I know from discussions with General de Chastelain that he is aware that his credibility and that of his commission is at stake. If no serious progress is made between now and June, he is well aware of the possible effect on the decommissioning process and his commission's credibility. It is therefore important that all parties who wish to see progress on this issue should maintain the emphasis on June and maintain the pressure on the republican movement. They should make it clear to the republicans that there will be no extension of the de Chastelain mandate without serious progress on this issue. I intend to maintain that pressure, with regard not only to the sanctions that we have applied to the republican movement but to other matters. We shall take whatever course of action we consider most appropriate to reinforce the pressure on the republicans, because there has to be progress on this issue.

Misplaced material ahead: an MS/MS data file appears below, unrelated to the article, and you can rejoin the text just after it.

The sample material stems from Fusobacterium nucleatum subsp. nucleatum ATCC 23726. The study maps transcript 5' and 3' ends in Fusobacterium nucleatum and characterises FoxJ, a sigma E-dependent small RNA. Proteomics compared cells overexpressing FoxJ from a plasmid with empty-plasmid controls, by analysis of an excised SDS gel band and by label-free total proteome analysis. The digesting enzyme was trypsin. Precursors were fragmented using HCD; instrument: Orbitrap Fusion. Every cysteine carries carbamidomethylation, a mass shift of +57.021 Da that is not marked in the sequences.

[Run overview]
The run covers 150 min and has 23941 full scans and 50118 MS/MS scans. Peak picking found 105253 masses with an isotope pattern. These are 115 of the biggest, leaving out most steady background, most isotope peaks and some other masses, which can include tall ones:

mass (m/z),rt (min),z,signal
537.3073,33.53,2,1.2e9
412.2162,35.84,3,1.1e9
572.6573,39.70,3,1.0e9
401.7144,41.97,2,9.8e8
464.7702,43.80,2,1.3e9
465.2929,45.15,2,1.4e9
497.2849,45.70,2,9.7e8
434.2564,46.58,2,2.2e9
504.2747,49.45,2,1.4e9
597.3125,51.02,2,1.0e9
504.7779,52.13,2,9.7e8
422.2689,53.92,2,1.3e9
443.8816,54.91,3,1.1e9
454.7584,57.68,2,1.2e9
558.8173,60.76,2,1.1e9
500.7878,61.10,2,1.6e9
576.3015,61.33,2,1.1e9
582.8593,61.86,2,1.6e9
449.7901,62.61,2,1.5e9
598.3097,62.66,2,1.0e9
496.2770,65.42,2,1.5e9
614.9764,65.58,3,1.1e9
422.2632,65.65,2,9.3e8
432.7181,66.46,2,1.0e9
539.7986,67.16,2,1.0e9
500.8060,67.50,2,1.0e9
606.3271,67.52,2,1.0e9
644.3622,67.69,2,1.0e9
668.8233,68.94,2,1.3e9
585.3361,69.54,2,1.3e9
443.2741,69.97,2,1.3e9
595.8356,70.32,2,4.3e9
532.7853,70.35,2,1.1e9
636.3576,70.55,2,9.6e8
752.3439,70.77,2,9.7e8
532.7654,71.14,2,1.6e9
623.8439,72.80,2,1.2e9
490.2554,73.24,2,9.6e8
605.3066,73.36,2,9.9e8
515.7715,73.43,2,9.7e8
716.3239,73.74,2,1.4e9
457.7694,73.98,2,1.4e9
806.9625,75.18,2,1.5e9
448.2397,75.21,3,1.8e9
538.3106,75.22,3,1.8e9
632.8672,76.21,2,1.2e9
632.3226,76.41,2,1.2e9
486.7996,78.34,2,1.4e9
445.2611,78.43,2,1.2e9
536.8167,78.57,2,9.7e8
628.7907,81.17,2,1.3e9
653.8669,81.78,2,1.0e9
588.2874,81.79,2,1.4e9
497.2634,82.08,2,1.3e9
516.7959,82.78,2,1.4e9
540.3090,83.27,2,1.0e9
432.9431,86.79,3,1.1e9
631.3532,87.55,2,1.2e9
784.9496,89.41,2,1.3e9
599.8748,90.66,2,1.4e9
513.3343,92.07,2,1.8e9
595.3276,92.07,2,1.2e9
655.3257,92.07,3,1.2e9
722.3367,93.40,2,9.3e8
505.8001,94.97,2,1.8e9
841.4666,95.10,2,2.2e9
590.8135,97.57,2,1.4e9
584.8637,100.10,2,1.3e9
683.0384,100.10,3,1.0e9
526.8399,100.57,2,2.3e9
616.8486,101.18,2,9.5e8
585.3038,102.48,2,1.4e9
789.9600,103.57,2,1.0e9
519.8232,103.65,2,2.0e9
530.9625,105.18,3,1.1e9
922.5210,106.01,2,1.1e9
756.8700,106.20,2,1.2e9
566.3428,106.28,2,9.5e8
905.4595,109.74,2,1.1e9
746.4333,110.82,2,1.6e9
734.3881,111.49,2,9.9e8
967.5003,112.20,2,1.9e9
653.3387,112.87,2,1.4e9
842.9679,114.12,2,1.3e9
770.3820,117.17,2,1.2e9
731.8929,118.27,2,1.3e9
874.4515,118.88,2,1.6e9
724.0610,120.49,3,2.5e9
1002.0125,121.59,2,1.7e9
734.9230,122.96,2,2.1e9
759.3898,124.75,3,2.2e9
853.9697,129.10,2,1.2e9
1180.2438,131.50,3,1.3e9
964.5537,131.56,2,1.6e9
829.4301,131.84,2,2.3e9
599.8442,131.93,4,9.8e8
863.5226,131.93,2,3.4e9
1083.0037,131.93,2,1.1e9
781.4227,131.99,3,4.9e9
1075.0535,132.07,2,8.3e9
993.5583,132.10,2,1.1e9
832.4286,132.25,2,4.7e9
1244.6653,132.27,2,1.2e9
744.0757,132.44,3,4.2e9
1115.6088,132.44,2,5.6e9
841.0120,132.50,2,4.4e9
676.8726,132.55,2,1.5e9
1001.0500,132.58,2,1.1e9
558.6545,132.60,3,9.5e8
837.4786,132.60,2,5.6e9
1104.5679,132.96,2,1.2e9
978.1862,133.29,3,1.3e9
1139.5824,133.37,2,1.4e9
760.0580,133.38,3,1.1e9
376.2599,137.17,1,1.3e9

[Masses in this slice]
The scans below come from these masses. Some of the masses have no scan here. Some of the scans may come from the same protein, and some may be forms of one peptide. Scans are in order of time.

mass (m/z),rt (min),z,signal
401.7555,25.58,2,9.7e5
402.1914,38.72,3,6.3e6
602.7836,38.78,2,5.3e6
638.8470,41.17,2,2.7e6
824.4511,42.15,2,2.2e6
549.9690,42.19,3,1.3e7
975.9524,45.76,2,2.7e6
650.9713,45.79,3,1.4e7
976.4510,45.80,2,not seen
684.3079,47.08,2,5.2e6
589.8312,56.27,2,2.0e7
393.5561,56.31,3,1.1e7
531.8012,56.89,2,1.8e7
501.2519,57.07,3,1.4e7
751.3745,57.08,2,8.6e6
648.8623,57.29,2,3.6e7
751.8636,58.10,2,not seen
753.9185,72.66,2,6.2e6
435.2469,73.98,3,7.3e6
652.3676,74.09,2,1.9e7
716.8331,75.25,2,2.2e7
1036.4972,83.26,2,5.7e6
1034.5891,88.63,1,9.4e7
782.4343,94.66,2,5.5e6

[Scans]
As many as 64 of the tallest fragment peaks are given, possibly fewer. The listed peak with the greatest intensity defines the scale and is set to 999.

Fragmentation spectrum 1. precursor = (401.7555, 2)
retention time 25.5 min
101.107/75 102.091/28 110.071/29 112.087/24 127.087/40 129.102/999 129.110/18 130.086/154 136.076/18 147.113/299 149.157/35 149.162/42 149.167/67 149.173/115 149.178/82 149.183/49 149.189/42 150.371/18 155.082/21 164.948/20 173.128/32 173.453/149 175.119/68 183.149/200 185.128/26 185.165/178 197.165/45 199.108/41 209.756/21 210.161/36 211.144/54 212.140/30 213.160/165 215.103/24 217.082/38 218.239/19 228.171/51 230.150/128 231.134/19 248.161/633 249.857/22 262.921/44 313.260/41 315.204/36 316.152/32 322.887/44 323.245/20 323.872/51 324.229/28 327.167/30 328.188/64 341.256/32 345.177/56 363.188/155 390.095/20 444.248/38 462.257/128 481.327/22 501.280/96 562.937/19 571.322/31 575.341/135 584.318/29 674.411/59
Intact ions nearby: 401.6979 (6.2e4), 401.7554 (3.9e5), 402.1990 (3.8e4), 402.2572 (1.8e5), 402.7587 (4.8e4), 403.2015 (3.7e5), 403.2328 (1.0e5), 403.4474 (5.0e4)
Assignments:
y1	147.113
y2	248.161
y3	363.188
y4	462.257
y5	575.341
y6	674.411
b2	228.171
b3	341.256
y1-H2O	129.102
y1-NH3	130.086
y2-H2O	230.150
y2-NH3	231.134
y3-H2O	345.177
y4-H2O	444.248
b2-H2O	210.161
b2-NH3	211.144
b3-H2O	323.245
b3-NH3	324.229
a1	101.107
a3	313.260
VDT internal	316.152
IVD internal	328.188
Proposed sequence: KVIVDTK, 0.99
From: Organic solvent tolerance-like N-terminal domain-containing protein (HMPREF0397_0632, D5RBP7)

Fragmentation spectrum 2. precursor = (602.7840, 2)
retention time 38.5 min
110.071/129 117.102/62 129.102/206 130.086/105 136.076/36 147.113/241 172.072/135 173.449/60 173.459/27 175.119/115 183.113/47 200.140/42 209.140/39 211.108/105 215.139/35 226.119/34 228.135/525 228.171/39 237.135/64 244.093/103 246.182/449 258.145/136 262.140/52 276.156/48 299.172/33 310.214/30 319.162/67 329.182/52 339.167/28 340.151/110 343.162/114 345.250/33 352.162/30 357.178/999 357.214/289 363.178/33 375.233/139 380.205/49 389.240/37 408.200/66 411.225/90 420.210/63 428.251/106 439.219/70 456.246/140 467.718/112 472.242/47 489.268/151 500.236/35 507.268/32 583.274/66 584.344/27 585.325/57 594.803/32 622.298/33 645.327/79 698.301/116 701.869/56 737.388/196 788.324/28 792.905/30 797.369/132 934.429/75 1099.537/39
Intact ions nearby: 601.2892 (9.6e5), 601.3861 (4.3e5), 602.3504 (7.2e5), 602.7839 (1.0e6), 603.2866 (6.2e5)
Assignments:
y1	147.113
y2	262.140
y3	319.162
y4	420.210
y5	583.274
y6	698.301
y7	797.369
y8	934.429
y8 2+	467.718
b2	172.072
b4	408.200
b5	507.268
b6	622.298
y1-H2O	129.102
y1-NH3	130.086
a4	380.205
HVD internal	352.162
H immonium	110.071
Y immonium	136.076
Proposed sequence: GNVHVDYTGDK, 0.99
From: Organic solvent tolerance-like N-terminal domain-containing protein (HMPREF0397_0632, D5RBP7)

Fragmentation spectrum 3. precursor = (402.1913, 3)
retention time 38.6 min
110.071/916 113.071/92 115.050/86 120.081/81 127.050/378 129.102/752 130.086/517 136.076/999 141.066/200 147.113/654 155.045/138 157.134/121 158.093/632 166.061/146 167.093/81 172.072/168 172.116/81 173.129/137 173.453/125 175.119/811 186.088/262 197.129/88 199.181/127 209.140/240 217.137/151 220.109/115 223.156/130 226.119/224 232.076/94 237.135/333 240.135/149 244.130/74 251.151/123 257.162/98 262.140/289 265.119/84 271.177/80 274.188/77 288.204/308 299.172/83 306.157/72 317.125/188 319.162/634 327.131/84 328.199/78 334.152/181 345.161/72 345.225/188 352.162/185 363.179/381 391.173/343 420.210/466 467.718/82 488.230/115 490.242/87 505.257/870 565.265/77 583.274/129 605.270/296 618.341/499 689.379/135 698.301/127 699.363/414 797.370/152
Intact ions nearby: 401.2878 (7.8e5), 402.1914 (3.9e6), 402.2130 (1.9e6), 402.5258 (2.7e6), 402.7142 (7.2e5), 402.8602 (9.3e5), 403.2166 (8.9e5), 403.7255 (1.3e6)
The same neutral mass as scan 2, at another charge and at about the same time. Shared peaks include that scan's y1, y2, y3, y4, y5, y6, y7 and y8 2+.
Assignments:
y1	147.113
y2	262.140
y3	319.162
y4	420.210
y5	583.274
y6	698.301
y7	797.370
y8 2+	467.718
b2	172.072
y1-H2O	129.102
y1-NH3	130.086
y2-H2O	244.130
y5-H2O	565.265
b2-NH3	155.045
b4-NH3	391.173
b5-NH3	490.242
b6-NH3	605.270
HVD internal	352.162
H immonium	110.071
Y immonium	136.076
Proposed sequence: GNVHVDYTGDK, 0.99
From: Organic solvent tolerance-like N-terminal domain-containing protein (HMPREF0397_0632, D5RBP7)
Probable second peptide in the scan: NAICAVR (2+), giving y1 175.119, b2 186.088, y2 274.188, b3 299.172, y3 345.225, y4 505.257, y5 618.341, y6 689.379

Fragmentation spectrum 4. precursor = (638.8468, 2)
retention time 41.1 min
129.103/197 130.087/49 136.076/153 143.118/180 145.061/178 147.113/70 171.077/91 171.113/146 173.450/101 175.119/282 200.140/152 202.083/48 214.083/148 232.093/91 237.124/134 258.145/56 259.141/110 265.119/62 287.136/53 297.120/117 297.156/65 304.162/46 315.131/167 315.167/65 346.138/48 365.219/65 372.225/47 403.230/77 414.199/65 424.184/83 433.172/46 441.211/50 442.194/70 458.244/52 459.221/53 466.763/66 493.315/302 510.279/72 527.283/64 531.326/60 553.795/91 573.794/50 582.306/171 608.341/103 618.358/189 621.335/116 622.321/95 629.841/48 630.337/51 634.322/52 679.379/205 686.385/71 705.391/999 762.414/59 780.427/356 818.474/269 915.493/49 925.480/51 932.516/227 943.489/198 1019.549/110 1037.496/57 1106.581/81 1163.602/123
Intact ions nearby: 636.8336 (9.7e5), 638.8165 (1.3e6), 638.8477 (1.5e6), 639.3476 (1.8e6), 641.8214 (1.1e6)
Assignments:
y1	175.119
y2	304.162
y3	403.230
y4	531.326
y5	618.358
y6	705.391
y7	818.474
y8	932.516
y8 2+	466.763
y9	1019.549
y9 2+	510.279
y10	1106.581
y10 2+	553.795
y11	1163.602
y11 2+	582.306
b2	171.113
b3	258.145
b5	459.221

I shall not weary the House by saying why that progress is necessary. The reasons have been mentioned by the hon. Members for Solihull (Mr. Taylor) and for Southwark, North and Bermondsey (Mr. Hughes). An additional reason is that there is already a significant worry that material, explosives and weapons held by the mainstream IRA are leaking into dissident republican organisations. There is some evidence of that happening from the devices that have been used. For that reason if no other, it is necessary for these weapons to be made permanently unusable and permanently unavailable. If we have progress on that, we can then start to tackle--effectively, I hope--the way in which some paramilitary gangs are transmuting themselves into Mafia-type organisations.

The people of Northern Ireland appreciate the progress that has been made so far, but they are conscious of the fact that the job is not yet done. A lot of hard work remains to be done to achieve the goal that we have set ourselves of producing a normal, peaceful society that operates in a wholly democratic fashion.